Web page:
“In the past, campaigns like this used to be a few community champions who would run the show and drive donations”, reflected Ray. “You can’t do that these days. It isn’t fair to those doing all the work (they burn out and rarely come back) and we are not sharing the benefits of experiencing Service Leadership with more people. We have to invite the full community to be involved because everybody has a part to play.”
Ray shares a specific story of what listening to the rhythm of service looks like. He recalls an experience from another NGO board where he witnessed a long-serving staff person step into a new leadership role during a time of major transition. This individual modelled Service Leadership by graciously taking on this new role and managing the physical and emotional needs of the team through this change. For a period of months, this individual was giving. A lot. Witnessing this flow of energy becoming less rhythmic and joyful, Ray intentionally stepped into service and worked with the individual and org to reimagine processes and make sure they had time to recharge themselves. Ray heard a rhythm of service that was off-beat and rather than skipping past the tune on his busy playlist, he briefly jumped into the mixing booth to get the song back on track. Literally.
Ray also reminds us that this rhythm is something we need to pay attention to over different periods of time. We can create a rhythm of service in the minutes it takes to order a cup of coffee. The story above was an intense period that lasted for 4 or 5 months. He points to another long-term example of this rhythm after seeing interns hired through a summer work program return to an organization years later to become full-time employees. It is important for all of us to remember that being in service to others does not require a life-long commitment. It requires us to listen to our own internal rhythm and understand if and how we can add our musical skills to someone else’s song.
As Ray navigates this give-and-take of service, each interaction helps him grow. The symbiotic essence of service shines through his efforts to uplift others at home, work and in the community. And while beneficial to those he was serving they are also impactful on him. These experiences elevate his understanding, empathy and leadership. “I think the magic to inviting others into service happens when we can help people understand what their personal driver or motivator is. Once someone understands — and embraces — this personal benefit or return on service, their service to others can go deeper and become more rewarding for them and those they are helping.”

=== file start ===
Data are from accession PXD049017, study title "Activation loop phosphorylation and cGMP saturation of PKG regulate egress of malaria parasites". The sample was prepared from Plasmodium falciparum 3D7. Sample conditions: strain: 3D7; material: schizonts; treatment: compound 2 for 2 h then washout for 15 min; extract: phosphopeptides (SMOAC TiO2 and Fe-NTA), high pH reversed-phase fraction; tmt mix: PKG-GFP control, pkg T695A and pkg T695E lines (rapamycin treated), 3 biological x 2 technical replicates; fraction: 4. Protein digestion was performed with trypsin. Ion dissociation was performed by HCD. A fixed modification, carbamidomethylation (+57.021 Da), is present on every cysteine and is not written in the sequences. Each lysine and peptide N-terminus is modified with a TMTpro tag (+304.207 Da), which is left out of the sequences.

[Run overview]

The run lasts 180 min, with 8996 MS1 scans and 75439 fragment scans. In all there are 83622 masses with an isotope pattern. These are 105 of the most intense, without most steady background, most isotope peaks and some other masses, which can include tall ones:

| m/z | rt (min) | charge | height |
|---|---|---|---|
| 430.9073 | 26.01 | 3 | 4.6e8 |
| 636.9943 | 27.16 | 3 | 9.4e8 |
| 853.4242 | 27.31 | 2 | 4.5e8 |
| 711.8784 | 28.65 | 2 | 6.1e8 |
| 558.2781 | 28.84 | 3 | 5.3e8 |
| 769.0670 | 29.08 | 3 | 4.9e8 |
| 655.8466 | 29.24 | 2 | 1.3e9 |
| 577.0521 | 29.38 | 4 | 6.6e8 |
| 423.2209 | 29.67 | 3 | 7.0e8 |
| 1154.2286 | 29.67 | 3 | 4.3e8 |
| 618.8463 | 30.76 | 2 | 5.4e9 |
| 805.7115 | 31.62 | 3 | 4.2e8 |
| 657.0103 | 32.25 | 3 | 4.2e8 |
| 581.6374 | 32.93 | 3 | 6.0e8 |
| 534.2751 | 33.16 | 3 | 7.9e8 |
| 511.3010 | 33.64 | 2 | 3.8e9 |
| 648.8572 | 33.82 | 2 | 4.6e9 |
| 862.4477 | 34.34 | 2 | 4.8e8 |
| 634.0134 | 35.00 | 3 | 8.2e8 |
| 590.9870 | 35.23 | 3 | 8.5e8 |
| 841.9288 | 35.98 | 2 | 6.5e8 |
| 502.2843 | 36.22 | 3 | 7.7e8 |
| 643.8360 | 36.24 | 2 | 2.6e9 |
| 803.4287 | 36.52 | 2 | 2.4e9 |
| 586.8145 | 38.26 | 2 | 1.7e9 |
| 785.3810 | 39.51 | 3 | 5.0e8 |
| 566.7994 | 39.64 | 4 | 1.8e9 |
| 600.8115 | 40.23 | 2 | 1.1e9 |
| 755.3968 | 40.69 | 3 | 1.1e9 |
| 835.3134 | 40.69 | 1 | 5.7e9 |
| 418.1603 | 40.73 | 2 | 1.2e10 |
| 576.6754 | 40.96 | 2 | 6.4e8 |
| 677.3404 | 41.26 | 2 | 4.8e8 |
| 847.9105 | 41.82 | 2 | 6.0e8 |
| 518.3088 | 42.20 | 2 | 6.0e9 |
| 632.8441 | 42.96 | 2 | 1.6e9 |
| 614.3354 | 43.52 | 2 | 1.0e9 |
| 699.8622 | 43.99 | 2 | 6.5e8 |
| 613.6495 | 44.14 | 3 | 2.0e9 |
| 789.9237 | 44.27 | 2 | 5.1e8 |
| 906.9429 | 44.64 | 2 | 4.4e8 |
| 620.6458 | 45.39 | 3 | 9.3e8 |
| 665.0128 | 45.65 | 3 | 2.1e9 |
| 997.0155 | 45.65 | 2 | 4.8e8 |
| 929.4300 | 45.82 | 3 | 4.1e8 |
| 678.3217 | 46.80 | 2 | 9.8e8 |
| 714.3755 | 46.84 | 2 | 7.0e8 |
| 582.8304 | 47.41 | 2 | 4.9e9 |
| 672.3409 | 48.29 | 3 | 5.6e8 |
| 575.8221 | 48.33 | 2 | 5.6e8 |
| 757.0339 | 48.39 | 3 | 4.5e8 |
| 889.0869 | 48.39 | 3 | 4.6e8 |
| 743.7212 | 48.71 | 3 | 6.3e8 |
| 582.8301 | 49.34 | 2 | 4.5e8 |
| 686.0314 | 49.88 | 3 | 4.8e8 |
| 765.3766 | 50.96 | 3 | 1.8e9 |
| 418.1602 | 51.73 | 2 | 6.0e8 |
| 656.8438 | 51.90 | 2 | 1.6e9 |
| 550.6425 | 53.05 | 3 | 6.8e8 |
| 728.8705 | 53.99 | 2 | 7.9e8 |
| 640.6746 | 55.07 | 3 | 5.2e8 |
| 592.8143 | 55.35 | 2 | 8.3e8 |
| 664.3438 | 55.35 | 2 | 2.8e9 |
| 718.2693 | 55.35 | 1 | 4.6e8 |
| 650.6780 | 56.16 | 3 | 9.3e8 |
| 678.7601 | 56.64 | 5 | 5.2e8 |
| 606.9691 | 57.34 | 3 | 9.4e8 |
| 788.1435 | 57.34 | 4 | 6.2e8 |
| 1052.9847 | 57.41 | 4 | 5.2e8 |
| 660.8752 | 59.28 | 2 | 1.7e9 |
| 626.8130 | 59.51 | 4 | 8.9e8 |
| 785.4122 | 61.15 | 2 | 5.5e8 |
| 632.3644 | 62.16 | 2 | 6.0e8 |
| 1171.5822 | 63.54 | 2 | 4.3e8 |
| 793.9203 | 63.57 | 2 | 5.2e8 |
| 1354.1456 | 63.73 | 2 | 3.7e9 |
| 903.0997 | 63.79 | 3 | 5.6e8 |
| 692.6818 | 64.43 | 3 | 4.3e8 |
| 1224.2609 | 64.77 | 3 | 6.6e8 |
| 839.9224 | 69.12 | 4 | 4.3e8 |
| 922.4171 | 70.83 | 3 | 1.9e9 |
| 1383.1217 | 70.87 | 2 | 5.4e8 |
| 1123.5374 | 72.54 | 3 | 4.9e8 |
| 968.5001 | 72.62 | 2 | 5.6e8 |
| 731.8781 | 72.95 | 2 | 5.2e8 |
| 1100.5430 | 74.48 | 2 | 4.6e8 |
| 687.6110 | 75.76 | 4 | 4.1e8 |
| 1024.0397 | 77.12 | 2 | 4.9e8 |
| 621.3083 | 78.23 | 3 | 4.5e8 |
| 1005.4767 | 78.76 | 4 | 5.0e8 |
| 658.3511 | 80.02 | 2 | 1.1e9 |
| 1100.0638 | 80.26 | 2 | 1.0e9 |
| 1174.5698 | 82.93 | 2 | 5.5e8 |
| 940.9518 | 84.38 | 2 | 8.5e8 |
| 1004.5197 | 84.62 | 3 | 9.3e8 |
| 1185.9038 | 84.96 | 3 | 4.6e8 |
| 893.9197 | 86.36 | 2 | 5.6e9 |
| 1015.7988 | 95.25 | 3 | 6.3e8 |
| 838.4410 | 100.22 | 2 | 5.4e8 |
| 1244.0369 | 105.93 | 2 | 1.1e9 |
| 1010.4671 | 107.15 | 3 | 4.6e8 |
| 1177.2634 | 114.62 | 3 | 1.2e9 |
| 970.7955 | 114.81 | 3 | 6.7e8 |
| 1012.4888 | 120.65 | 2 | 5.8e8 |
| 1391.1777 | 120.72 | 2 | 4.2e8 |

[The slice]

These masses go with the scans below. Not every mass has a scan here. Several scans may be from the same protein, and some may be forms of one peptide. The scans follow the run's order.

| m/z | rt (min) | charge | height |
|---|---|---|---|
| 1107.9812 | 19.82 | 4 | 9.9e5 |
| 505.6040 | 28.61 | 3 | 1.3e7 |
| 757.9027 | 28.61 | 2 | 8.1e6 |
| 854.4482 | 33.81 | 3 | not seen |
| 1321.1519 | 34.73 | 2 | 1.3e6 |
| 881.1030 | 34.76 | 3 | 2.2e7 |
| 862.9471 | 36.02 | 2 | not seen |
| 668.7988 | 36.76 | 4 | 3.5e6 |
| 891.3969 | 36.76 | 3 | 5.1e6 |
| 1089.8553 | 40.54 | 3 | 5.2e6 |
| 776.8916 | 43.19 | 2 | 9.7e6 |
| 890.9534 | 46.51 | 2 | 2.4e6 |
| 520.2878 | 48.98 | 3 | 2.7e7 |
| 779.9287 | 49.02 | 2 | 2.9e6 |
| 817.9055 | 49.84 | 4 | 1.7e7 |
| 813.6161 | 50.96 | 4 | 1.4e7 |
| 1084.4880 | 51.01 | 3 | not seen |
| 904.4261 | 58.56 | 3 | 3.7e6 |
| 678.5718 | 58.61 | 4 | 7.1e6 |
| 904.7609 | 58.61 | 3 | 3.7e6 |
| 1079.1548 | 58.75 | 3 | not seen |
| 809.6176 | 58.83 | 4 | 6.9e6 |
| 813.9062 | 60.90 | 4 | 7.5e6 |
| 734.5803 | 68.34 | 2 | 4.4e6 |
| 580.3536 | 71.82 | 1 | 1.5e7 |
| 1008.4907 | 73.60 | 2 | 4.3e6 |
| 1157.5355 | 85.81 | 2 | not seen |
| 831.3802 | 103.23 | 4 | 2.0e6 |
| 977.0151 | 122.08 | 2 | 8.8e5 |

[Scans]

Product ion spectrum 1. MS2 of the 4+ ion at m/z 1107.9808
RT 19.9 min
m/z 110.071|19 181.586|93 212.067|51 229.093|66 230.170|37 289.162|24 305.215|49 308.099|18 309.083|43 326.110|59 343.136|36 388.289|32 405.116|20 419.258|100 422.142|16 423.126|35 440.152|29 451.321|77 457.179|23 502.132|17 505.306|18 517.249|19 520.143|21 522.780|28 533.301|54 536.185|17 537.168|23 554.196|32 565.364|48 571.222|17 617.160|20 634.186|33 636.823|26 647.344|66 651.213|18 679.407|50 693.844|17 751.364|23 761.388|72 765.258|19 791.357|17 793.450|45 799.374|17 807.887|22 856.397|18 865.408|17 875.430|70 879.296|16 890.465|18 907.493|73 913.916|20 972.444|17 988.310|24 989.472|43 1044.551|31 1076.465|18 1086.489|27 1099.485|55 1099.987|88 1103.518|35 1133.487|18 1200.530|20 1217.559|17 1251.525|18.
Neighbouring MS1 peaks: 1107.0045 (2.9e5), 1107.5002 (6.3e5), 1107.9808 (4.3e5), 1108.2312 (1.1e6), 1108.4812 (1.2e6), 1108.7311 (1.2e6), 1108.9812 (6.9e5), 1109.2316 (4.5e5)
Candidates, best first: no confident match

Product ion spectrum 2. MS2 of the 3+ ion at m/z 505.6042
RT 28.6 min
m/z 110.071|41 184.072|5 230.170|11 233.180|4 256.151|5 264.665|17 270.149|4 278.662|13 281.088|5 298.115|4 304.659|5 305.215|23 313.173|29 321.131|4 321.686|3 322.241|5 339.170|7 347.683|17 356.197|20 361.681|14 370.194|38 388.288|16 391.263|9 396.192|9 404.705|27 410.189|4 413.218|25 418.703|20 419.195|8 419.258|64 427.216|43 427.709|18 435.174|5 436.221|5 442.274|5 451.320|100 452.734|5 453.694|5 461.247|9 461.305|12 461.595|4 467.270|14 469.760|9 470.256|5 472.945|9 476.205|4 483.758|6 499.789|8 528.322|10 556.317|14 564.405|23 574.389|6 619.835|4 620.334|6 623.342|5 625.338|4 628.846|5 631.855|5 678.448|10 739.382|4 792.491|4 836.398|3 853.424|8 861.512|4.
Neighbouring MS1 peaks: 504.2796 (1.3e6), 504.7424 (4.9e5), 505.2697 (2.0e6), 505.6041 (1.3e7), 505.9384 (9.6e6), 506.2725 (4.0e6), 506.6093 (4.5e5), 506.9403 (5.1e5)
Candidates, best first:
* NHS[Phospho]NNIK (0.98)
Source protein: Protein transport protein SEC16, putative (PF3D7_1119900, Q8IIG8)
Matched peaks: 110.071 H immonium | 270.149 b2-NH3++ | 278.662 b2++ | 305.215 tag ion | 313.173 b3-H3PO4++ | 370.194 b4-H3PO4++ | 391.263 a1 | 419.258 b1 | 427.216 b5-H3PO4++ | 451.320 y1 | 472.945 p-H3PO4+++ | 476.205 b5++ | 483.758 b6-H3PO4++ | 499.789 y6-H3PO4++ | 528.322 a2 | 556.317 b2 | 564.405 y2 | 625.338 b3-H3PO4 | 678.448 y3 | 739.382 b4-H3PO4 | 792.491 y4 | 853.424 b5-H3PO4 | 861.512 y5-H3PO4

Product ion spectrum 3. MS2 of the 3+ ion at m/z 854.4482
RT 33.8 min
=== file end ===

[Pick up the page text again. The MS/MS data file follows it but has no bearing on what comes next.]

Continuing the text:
Ray’s experiences underscore a pivotal lesson – personal growth and service are not separate journeys but intertwined paths. Ray understands that as he became more entrenched in service, his perspectives evolved, his leadership matured, and his ability to collaborate flourished. This commitment to growth and learning through service experiences — both good and not-so-good — illustrates its transformative power. It turns out that on the way to helping create a better world, we are in fact creating a better, happier and more successful version of ourselves.
SIDE BAR [Add UW logo]
United Way Guelph Wellington Dufferin has worked in our community for over 80 years to monitor and meet the pressing social needs of our community, including poverty, social isolation and mental health. Directed by a volunteer board, managed by committed staff and supported by thousands of donors, United Way works with partners in all sectors to improve lives and build community. Donations stay 100% local, always. For more information about United Way and the 2023 campaign visit unitedwaygwd.com